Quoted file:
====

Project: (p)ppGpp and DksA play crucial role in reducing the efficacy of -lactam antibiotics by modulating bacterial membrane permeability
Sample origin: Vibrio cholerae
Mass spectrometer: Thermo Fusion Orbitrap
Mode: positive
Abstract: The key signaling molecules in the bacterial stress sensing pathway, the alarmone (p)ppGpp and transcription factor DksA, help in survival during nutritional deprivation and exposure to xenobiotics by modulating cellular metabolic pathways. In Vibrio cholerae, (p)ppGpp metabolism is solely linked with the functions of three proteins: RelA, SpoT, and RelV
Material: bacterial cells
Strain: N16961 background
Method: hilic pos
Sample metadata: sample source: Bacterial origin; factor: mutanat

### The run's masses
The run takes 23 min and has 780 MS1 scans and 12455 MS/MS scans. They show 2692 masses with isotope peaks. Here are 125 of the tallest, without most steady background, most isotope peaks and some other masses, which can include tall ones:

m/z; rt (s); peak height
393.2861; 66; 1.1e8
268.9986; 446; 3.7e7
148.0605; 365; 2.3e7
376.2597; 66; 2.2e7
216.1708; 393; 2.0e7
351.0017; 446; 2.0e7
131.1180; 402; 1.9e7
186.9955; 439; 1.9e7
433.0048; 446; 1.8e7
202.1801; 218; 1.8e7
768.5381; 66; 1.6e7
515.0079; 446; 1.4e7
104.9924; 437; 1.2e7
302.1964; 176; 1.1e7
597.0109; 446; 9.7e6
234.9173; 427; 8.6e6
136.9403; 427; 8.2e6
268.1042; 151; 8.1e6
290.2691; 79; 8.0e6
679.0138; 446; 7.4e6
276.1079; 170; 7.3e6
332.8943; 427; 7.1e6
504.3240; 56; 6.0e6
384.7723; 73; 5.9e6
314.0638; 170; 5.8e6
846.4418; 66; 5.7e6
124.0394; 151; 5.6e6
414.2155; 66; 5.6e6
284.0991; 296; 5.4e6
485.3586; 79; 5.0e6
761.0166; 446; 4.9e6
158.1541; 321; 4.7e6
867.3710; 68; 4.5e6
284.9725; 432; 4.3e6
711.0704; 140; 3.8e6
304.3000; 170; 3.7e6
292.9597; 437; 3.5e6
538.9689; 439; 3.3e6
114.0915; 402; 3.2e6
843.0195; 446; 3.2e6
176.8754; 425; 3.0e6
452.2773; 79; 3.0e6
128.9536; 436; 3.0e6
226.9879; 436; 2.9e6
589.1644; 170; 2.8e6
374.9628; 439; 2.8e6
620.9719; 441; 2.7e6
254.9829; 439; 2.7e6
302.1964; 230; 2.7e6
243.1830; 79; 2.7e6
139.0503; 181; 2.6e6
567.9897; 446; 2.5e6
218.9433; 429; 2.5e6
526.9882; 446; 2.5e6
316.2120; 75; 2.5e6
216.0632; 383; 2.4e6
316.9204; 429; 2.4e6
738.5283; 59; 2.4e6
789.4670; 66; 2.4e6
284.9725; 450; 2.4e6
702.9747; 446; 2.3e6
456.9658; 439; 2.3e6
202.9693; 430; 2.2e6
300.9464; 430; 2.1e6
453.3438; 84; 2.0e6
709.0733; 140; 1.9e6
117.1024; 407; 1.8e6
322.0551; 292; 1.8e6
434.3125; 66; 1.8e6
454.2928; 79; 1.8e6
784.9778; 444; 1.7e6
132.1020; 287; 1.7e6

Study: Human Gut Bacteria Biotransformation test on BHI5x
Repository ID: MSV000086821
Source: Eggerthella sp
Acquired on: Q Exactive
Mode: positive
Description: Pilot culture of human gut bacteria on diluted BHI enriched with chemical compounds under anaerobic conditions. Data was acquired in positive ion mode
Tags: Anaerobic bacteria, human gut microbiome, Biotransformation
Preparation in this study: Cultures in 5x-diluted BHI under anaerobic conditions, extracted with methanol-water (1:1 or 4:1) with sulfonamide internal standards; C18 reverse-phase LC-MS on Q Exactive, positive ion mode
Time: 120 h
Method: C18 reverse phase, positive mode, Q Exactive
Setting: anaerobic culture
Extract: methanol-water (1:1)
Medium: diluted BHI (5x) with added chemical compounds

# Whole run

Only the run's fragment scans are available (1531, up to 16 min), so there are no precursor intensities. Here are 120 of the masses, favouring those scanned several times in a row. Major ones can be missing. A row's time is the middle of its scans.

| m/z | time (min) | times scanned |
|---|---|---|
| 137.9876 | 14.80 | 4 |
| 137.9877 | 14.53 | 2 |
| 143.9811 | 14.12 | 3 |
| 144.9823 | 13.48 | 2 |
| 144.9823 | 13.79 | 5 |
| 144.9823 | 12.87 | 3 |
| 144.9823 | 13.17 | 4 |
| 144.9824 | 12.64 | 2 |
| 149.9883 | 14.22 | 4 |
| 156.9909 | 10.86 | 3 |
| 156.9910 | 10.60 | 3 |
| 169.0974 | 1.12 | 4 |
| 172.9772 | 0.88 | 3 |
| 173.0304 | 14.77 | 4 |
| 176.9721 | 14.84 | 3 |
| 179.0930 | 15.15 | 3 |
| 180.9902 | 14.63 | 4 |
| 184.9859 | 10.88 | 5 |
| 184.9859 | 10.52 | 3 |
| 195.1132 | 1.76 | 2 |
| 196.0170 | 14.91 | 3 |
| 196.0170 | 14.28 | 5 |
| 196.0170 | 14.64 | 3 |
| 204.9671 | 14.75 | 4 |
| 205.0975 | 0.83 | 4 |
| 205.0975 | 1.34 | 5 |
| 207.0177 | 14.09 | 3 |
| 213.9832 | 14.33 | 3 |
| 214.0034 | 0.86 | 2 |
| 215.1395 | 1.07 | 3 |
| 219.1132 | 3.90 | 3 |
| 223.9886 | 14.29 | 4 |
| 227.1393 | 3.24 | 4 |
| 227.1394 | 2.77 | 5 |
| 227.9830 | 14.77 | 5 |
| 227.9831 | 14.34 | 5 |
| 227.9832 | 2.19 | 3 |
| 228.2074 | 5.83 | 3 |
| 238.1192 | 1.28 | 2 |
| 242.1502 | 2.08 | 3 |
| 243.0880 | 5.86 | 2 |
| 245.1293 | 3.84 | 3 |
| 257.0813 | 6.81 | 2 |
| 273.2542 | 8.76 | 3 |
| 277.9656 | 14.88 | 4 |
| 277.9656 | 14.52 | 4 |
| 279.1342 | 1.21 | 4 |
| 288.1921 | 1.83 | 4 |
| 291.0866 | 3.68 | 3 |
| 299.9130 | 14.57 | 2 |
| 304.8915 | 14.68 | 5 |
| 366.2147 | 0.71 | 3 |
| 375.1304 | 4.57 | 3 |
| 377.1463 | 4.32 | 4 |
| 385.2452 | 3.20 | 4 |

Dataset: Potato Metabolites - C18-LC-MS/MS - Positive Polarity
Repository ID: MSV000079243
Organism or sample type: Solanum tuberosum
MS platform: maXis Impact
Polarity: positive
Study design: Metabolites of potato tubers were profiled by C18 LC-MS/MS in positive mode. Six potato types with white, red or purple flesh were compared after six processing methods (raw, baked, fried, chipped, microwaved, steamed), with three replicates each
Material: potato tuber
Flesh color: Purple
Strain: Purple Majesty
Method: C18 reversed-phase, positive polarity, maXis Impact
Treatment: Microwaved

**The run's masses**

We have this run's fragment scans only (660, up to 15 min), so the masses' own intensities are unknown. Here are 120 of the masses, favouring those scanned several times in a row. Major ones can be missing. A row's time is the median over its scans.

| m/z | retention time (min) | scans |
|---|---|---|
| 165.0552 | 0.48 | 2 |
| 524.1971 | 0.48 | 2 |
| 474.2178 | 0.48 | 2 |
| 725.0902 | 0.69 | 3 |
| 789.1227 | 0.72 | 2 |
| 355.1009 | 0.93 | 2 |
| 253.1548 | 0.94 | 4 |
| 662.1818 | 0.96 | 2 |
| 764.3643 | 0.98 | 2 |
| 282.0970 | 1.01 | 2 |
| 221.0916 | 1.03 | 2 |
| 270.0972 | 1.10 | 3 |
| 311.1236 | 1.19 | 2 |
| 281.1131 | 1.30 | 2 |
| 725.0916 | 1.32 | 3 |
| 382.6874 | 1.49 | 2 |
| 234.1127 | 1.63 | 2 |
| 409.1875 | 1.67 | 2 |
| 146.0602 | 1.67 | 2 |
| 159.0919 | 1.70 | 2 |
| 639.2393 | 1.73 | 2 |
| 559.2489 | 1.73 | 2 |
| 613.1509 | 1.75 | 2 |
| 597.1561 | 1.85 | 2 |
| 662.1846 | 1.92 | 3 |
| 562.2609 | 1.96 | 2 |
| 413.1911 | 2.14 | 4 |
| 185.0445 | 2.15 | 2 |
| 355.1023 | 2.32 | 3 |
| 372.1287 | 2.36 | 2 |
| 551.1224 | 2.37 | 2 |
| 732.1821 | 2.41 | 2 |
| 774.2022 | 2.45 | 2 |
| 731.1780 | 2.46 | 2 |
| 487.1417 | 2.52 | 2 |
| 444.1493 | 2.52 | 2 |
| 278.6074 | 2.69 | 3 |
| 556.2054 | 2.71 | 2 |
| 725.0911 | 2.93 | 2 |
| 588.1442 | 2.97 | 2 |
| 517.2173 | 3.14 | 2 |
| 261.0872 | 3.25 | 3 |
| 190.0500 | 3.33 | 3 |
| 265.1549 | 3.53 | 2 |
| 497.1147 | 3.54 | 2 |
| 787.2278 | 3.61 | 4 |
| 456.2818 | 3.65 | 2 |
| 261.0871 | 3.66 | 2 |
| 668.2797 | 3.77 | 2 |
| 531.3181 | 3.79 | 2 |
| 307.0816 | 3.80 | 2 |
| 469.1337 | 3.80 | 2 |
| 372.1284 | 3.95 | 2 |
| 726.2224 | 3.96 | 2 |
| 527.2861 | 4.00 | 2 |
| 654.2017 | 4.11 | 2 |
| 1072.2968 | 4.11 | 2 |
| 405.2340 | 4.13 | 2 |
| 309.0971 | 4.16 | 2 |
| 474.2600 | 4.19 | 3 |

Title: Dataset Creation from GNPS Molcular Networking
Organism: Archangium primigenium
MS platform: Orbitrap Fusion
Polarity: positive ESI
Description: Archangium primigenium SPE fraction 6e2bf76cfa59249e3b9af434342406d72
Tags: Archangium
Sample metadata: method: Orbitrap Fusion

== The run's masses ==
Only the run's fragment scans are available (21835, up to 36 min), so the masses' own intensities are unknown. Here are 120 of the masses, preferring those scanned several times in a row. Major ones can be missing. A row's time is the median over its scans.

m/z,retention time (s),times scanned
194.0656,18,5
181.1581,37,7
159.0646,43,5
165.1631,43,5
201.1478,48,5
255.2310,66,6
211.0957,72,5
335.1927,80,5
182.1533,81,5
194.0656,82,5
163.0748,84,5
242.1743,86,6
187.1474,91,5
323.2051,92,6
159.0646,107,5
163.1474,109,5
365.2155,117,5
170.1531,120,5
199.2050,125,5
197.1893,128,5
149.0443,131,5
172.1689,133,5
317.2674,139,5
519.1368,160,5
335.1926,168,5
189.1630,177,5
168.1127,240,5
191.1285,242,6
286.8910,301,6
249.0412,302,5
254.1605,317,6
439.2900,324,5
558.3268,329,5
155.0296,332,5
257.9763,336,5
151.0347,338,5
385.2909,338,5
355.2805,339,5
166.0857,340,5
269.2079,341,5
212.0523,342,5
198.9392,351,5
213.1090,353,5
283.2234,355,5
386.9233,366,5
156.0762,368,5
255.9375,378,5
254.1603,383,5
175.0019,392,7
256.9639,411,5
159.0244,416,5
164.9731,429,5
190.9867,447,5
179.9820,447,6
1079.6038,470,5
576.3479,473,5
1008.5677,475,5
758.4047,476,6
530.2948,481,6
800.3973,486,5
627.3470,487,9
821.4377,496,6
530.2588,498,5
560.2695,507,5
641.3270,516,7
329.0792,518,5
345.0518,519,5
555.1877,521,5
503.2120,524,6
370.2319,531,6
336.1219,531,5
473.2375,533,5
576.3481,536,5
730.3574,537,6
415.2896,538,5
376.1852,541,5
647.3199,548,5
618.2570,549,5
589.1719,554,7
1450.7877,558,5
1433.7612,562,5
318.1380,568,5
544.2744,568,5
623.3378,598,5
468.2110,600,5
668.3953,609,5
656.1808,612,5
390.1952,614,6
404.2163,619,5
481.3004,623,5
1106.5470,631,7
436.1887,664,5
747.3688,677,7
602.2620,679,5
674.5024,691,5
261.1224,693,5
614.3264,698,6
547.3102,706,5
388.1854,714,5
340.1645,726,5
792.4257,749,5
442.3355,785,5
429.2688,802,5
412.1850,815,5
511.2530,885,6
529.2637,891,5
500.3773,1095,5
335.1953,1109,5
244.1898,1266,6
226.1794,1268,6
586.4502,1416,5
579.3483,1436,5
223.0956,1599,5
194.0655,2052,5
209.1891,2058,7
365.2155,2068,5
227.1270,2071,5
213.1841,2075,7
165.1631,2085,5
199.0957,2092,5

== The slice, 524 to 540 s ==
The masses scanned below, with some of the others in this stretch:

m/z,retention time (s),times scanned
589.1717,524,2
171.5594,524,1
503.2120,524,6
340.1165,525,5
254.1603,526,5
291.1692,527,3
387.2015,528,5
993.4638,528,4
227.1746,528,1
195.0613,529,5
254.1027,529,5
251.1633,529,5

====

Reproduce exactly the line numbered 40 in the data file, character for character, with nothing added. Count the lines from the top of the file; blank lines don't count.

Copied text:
414.2155; 66; 5.6e6